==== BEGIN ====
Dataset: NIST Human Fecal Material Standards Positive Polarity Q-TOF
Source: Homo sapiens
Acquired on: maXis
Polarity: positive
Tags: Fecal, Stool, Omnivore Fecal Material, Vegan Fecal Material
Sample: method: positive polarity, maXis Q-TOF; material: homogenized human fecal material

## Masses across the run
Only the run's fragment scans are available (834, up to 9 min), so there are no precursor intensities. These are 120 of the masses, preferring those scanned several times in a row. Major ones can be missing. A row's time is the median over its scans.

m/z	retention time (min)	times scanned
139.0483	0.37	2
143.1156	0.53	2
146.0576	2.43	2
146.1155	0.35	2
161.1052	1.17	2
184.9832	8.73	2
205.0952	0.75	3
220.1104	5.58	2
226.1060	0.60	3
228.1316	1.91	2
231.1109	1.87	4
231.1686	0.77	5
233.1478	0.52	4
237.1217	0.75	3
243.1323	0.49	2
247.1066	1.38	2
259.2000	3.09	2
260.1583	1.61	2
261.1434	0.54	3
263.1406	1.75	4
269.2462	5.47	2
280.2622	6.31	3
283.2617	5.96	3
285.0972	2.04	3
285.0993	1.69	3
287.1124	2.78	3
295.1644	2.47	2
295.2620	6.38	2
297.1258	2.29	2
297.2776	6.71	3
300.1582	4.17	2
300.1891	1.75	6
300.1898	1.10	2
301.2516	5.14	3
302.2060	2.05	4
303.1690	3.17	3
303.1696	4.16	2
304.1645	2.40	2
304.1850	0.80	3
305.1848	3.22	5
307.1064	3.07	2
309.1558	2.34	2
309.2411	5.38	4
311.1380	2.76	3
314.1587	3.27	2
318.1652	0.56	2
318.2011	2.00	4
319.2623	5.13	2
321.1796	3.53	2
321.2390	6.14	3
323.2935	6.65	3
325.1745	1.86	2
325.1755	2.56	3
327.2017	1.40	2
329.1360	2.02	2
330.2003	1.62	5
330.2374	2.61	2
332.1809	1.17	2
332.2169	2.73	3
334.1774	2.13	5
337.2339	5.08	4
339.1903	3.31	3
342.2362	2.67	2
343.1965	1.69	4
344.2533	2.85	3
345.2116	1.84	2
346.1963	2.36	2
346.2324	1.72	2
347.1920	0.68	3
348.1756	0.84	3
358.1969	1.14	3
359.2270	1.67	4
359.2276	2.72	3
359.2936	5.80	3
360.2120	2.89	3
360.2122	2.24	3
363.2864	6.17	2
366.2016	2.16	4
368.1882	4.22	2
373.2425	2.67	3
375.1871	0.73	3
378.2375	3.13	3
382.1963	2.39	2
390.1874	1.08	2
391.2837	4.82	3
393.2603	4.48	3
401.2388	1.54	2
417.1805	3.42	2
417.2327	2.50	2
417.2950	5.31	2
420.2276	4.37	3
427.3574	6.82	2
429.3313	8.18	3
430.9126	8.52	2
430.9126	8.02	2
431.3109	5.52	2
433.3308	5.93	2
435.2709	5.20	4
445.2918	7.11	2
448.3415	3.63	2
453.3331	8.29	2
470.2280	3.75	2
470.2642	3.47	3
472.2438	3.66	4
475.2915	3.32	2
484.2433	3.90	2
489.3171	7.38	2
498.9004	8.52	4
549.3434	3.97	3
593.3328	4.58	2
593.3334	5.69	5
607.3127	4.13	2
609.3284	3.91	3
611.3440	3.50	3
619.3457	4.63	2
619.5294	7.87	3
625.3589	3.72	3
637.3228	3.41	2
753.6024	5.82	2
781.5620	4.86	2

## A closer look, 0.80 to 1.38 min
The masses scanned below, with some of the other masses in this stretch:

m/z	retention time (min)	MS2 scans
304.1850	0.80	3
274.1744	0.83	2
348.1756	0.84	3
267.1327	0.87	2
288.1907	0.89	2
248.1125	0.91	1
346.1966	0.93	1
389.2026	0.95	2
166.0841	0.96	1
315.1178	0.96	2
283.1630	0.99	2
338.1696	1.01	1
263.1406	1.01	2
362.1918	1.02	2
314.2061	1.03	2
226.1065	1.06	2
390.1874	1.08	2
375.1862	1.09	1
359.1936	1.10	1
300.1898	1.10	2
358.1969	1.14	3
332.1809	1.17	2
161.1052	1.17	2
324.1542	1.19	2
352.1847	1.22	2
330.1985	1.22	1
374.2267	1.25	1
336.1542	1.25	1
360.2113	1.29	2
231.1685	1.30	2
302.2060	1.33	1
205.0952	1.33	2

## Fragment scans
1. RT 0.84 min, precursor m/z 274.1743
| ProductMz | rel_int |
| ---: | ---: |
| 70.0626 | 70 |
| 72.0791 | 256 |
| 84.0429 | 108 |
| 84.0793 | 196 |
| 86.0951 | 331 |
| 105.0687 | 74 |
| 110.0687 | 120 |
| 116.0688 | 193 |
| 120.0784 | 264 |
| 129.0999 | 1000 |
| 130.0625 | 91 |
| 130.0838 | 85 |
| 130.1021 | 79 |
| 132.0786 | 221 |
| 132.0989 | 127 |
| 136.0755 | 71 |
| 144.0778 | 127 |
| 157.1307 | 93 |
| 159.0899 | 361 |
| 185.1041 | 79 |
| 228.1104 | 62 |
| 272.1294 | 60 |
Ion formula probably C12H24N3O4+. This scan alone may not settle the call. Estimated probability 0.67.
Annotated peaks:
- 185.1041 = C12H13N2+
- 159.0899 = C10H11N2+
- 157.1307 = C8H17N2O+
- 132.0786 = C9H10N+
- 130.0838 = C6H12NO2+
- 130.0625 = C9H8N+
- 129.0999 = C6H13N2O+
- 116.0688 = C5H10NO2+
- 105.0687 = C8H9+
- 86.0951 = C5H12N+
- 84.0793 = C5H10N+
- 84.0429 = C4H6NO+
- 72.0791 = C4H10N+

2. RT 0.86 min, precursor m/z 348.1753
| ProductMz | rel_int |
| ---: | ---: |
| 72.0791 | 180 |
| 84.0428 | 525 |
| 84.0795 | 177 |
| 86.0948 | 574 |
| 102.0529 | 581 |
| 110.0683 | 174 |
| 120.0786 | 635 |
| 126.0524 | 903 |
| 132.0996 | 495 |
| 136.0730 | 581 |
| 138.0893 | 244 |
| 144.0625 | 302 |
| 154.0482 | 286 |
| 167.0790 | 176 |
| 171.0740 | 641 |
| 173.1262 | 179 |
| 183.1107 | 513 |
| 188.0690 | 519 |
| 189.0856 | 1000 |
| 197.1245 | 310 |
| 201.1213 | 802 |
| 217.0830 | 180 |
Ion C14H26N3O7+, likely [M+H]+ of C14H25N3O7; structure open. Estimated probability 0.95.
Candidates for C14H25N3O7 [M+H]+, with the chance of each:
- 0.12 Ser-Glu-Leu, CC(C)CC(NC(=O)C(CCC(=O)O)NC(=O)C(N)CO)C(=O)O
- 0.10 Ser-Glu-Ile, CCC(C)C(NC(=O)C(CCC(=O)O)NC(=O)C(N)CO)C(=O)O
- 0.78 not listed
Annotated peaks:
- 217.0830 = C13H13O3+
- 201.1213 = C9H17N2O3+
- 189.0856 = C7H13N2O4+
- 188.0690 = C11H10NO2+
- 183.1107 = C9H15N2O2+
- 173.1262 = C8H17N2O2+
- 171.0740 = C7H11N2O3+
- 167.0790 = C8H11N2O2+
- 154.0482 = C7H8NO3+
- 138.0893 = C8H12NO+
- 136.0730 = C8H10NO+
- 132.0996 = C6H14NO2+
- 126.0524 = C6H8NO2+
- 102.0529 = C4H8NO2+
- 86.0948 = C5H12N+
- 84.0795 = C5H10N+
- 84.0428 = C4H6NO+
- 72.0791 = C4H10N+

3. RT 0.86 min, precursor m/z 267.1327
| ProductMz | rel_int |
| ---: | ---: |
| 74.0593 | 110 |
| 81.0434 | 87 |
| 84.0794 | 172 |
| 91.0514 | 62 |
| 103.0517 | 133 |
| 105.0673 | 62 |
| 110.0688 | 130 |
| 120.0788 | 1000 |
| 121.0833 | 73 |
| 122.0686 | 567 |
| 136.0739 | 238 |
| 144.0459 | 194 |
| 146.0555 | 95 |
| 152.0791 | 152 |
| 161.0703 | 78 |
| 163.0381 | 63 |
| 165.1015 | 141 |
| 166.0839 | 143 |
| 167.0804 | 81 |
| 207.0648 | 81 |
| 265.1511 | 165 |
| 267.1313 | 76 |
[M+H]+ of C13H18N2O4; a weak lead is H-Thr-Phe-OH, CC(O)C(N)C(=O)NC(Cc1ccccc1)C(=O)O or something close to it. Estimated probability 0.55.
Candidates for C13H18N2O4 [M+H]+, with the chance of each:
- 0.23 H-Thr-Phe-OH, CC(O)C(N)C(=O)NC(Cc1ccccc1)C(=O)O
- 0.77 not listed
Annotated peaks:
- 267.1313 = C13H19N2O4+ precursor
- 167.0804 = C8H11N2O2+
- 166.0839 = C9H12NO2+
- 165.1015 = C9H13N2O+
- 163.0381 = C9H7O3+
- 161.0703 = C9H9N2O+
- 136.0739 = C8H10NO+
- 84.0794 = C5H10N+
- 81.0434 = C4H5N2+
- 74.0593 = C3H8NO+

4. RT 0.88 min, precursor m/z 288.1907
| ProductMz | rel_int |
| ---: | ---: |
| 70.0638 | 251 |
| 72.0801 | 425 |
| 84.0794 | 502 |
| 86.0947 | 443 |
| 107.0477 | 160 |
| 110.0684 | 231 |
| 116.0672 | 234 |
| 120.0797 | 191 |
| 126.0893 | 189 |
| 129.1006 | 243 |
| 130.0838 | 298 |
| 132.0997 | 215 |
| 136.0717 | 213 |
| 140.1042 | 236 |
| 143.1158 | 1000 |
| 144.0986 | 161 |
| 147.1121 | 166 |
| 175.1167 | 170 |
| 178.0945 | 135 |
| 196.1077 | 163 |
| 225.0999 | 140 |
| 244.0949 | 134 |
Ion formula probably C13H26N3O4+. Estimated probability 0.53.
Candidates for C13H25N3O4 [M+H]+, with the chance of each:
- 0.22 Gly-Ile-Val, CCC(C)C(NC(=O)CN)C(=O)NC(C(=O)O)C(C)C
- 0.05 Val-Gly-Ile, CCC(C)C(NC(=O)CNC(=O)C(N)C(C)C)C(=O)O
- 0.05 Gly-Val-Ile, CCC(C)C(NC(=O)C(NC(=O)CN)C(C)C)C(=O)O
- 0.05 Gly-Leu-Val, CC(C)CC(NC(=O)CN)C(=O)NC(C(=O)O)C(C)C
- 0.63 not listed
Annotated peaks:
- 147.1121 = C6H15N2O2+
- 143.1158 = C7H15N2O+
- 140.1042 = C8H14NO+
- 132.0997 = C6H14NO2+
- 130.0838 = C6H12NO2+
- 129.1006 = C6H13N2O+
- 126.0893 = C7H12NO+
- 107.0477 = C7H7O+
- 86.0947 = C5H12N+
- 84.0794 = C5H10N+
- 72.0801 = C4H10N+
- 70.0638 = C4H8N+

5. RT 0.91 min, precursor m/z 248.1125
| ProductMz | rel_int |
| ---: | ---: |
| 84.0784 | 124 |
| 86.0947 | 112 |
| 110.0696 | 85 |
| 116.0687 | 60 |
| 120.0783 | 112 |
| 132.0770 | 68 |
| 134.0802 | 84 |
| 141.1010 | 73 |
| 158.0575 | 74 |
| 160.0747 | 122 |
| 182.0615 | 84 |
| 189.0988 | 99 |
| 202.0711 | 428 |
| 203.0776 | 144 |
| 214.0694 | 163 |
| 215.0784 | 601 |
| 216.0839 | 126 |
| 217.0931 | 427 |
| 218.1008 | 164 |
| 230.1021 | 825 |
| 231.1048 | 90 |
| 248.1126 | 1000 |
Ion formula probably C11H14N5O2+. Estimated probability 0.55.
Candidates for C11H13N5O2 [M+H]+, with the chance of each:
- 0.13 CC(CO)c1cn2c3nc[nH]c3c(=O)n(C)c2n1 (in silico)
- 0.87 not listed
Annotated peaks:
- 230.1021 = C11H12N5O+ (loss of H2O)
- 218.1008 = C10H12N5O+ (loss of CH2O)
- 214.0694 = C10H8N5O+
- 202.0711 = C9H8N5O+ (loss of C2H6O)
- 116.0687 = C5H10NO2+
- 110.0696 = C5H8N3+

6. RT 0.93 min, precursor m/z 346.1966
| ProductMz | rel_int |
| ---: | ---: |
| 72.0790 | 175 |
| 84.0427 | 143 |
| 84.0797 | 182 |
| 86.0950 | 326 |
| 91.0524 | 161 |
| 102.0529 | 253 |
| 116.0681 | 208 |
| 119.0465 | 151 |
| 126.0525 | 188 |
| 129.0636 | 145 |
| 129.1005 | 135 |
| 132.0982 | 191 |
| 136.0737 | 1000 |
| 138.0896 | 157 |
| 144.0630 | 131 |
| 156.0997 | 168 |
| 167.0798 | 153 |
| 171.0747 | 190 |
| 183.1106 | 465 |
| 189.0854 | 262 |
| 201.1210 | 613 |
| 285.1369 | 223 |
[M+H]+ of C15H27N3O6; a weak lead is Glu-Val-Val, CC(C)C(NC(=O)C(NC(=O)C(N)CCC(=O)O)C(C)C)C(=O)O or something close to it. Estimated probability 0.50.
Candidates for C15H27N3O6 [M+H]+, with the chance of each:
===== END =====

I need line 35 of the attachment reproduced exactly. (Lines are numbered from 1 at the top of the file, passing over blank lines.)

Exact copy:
287.1124	2.78	3